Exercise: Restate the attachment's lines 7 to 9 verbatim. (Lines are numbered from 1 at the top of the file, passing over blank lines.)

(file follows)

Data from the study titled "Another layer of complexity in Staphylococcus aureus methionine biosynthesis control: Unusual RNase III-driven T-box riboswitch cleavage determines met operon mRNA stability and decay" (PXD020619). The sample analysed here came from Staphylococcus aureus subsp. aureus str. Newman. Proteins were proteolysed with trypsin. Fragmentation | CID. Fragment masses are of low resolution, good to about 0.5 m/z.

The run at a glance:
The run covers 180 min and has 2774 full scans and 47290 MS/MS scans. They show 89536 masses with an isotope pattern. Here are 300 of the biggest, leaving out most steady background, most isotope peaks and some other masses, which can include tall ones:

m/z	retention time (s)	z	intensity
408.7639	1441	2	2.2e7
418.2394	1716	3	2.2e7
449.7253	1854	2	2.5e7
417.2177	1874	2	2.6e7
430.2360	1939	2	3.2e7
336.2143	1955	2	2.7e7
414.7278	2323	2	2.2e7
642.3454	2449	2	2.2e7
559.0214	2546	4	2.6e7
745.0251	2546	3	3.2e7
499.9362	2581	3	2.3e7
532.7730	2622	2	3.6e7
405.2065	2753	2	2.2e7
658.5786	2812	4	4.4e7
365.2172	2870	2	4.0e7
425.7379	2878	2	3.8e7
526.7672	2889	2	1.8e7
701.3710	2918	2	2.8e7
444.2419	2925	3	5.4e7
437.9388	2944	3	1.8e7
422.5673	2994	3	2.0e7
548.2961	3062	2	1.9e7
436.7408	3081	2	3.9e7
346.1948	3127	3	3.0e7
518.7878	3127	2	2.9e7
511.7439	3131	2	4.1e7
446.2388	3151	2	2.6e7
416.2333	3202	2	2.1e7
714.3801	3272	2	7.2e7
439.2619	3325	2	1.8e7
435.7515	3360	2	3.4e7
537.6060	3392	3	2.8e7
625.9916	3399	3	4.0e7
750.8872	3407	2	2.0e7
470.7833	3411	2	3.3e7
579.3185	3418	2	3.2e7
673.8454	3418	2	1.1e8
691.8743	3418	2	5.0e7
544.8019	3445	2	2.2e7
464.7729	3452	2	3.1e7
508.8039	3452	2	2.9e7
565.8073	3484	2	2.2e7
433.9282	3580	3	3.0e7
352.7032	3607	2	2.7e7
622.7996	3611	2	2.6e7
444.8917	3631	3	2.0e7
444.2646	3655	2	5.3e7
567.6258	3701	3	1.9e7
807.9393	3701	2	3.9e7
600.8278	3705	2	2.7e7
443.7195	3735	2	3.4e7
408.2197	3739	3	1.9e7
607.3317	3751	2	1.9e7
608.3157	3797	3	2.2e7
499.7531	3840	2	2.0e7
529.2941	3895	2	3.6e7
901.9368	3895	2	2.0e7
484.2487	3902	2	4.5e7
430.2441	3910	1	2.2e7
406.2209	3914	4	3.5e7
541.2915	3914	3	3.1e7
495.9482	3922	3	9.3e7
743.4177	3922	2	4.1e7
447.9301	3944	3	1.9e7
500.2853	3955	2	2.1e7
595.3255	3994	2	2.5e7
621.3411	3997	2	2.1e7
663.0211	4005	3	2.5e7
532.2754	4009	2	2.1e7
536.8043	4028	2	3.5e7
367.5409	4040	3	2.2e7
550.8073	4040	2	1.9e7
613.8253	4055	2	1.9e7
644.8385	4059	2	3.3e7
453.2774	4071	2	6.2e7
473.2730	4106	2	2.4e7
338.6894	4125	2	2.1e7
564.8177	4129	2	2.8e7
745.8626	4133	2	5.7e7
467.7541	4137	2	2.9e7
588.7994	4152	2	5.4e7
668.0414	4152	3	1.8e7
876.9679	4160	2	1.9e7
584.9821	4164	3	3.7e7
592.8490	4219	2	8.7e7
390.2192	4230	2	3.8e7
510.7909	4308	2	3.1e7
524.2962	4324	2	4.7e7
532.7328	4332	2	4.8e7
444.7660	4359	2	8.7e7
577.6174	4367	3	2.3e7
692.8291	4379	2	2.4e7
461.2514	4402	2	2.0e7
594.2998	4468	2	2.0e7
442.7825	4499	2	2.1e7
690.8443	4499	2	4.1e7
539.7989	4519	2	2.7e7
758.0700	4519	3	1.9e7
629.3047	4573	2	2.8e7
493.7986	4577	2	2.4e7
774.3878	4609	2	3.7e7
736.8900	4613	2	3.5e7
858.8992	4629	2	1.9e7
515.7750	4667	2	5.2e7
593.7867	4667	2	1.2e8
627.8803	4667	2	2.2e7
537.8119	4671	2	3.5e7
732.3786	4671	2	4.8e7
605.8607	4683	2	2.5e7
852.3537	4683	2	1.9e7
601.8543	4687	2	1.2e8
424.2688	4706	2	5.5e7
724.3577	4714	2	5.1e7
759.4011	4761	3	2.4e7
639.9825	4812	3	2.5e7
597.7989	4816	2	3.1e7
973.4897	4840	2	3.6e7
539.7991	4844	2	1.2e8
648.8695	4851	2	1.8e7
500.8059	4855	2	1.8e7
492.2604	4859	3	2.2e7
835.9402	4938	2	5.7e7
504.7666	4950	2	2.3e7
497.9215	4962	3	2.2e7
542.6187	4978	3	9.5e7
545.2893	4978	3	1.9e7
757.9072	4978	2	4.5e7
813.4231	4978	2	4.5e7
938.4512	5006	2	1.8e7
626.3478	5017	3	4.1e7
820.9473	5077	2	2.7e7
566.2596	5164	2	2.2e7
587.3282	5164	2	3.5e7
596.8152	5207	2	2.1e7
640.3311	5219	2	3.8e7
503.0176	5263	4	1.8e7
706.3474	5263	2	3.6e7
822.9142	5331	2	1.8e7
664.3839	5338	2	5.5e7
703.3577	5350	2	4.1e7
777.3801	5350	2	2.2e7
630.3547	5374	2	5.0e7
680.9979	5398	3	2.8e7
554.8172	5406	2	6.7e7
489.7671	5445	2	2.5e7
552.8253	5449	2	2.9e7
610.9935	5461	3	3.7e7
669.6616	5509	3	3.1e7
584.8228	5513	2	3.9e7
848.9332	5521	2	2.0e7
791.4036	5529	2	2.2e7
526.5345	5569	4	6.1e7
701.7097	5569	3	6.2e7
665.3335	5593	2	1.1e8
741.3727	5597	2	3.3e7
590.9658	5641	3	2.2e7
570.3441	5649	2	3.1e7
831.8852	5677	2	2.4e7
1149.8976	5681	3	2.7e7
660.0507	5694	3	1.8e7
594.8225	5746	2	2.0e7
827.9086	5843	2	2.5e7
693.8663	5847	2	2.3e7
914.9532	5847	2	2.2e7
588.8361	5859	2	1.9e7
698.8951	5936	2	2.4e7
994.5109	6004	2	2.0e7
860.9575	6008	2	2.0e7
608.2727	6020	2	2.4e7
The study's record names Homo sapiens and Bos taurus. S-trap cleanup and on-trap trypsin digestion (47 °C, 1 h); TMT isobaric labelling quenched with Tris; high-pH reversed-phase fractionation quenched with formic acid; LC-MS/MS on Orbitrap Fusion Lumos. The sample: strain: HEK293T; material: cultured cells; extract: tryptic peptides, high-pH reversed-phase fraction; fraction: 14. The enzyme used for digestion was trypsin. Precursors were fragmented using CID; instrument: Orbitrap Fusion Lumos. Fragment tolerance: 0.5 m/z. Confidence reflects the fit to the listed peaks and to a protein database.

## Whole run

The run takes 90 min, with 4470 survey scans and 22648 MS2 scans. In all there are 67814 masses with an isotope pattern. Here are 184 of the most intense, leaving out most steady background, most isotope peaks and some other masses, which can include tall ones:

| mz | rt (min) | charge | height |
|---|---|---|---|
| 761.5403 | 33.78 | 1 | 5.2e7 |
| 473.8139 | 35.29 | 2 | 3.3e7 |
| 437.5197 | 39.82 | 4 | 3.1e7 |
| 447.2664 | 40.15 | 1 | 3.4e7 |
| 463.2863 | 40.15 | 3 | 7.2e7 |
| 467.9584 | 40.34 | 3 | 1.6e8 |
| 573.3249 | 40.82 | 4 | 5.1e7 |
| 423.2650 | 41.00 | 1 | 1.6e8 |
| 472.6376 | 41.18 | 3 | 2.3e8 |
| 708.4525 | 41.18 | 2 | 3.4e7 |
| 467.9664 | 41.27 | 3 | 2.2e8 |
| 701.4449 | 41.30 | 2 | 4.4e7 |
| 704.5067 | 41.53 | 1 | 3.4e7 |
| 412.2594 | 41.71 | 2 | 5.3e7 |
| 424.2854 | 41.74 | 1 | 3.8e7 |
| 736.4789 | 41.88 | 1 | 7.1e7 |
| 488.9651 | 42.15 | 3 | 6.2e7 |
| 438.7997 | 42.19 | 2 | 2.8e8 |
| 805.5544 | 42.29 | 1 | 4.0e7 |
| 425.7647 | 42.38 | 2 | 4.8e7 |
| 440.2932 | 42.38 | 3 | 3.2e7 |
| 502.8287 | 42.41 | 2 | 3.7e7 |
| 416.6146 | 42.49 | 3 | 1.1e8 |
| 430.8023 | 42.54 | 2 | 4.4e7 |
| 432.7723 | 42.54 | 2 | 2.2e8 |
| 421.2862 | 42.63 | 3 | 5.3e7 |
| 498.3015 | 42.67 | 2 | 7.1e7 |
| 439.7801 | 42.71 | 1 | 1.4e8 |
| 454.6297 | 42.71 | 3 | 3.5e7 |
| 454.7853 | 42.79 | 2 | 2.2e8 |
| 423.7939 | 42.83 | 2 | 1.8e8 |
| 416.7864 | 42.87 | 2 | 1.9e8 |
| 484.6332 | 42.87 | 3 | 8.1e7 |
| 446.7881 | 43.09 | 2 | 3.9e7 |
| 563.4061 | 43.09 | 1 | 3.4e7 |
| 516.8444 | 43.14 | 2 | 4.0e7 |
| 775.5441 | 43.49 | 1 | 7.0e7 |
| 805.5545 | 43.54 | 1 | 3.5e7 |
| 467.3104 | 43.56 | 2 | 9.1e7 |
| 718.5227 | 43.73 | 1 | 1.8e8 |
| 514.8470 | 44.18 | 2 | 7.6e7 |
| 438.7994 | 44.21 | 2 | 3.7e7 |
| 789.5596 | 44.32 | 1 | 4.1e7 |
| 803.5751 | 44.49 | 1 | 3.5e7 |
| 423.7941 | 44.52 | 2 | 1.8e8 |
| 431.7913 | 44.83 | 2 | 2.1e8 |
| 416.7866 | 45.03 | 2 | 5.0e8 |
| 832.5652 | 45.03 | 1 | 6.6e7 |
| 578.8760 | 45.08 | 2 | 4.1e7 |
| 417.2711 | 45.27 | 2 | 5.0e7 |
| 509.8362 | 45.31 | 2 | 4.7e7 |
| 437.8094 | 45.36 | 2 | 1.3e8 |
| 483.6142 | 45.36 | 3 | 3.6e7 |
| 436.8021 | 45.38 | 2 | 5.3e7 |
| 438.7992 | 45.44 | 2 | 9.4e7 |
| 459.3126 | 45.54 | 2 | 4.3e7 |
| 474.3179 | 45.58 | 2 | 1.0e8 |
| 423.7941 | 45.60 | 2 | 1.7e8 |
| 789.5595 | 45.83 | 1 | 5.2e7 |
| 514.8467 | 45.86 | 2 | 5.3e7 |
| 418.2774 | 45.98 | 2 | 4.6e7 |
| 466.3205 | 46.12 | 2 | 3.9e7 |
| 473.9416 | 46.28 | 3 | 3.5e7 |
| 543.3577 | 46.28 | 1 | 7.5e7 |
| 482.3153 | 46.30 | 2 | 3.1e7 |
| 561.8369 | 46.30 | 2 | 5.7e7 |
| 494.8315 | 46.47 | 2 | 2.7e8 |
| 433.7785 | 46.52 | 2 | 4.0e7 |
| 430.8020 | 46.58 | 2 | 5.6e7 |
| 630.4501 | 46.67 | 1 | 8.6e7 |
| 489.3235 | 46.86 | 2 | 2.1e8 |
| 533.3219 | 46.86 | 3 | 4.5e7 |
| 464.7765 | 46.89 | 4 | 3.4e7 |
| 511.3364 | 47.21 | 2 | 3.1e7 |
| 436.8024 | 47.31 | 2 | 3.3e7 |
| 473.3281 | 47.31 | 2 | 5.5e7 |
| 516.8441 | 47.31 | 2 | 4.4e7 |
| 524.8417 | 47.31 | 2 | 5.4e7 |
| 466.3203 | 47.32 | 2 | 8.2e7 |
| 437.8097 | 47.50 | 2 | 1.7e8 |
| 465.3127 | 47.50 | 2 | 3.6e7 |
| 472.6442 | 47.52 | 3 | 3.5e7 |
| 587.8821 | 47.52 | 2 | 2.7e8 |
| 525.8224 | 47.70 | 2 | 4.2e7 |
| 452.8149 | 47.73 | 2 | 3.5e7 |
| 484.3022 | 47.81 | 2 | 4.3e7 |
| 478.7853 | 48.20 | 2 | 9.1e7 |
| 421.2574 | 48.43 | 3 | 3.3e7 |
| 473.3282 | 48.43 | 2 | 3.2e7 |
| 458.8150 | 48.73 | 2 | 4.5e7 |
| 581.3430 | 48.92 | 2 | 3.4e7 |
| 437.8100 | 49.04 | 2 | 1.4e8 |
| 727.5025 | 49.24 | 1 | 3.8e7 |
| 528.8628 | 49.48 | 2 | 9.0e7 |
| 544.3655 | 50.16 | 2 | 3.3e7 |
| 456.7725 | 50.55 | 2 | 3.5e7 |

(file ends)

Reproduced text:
449.7253	1854	2	2.5e7
417.2177	1874	2	2.6e7
430.2360	1939	2	3.2e7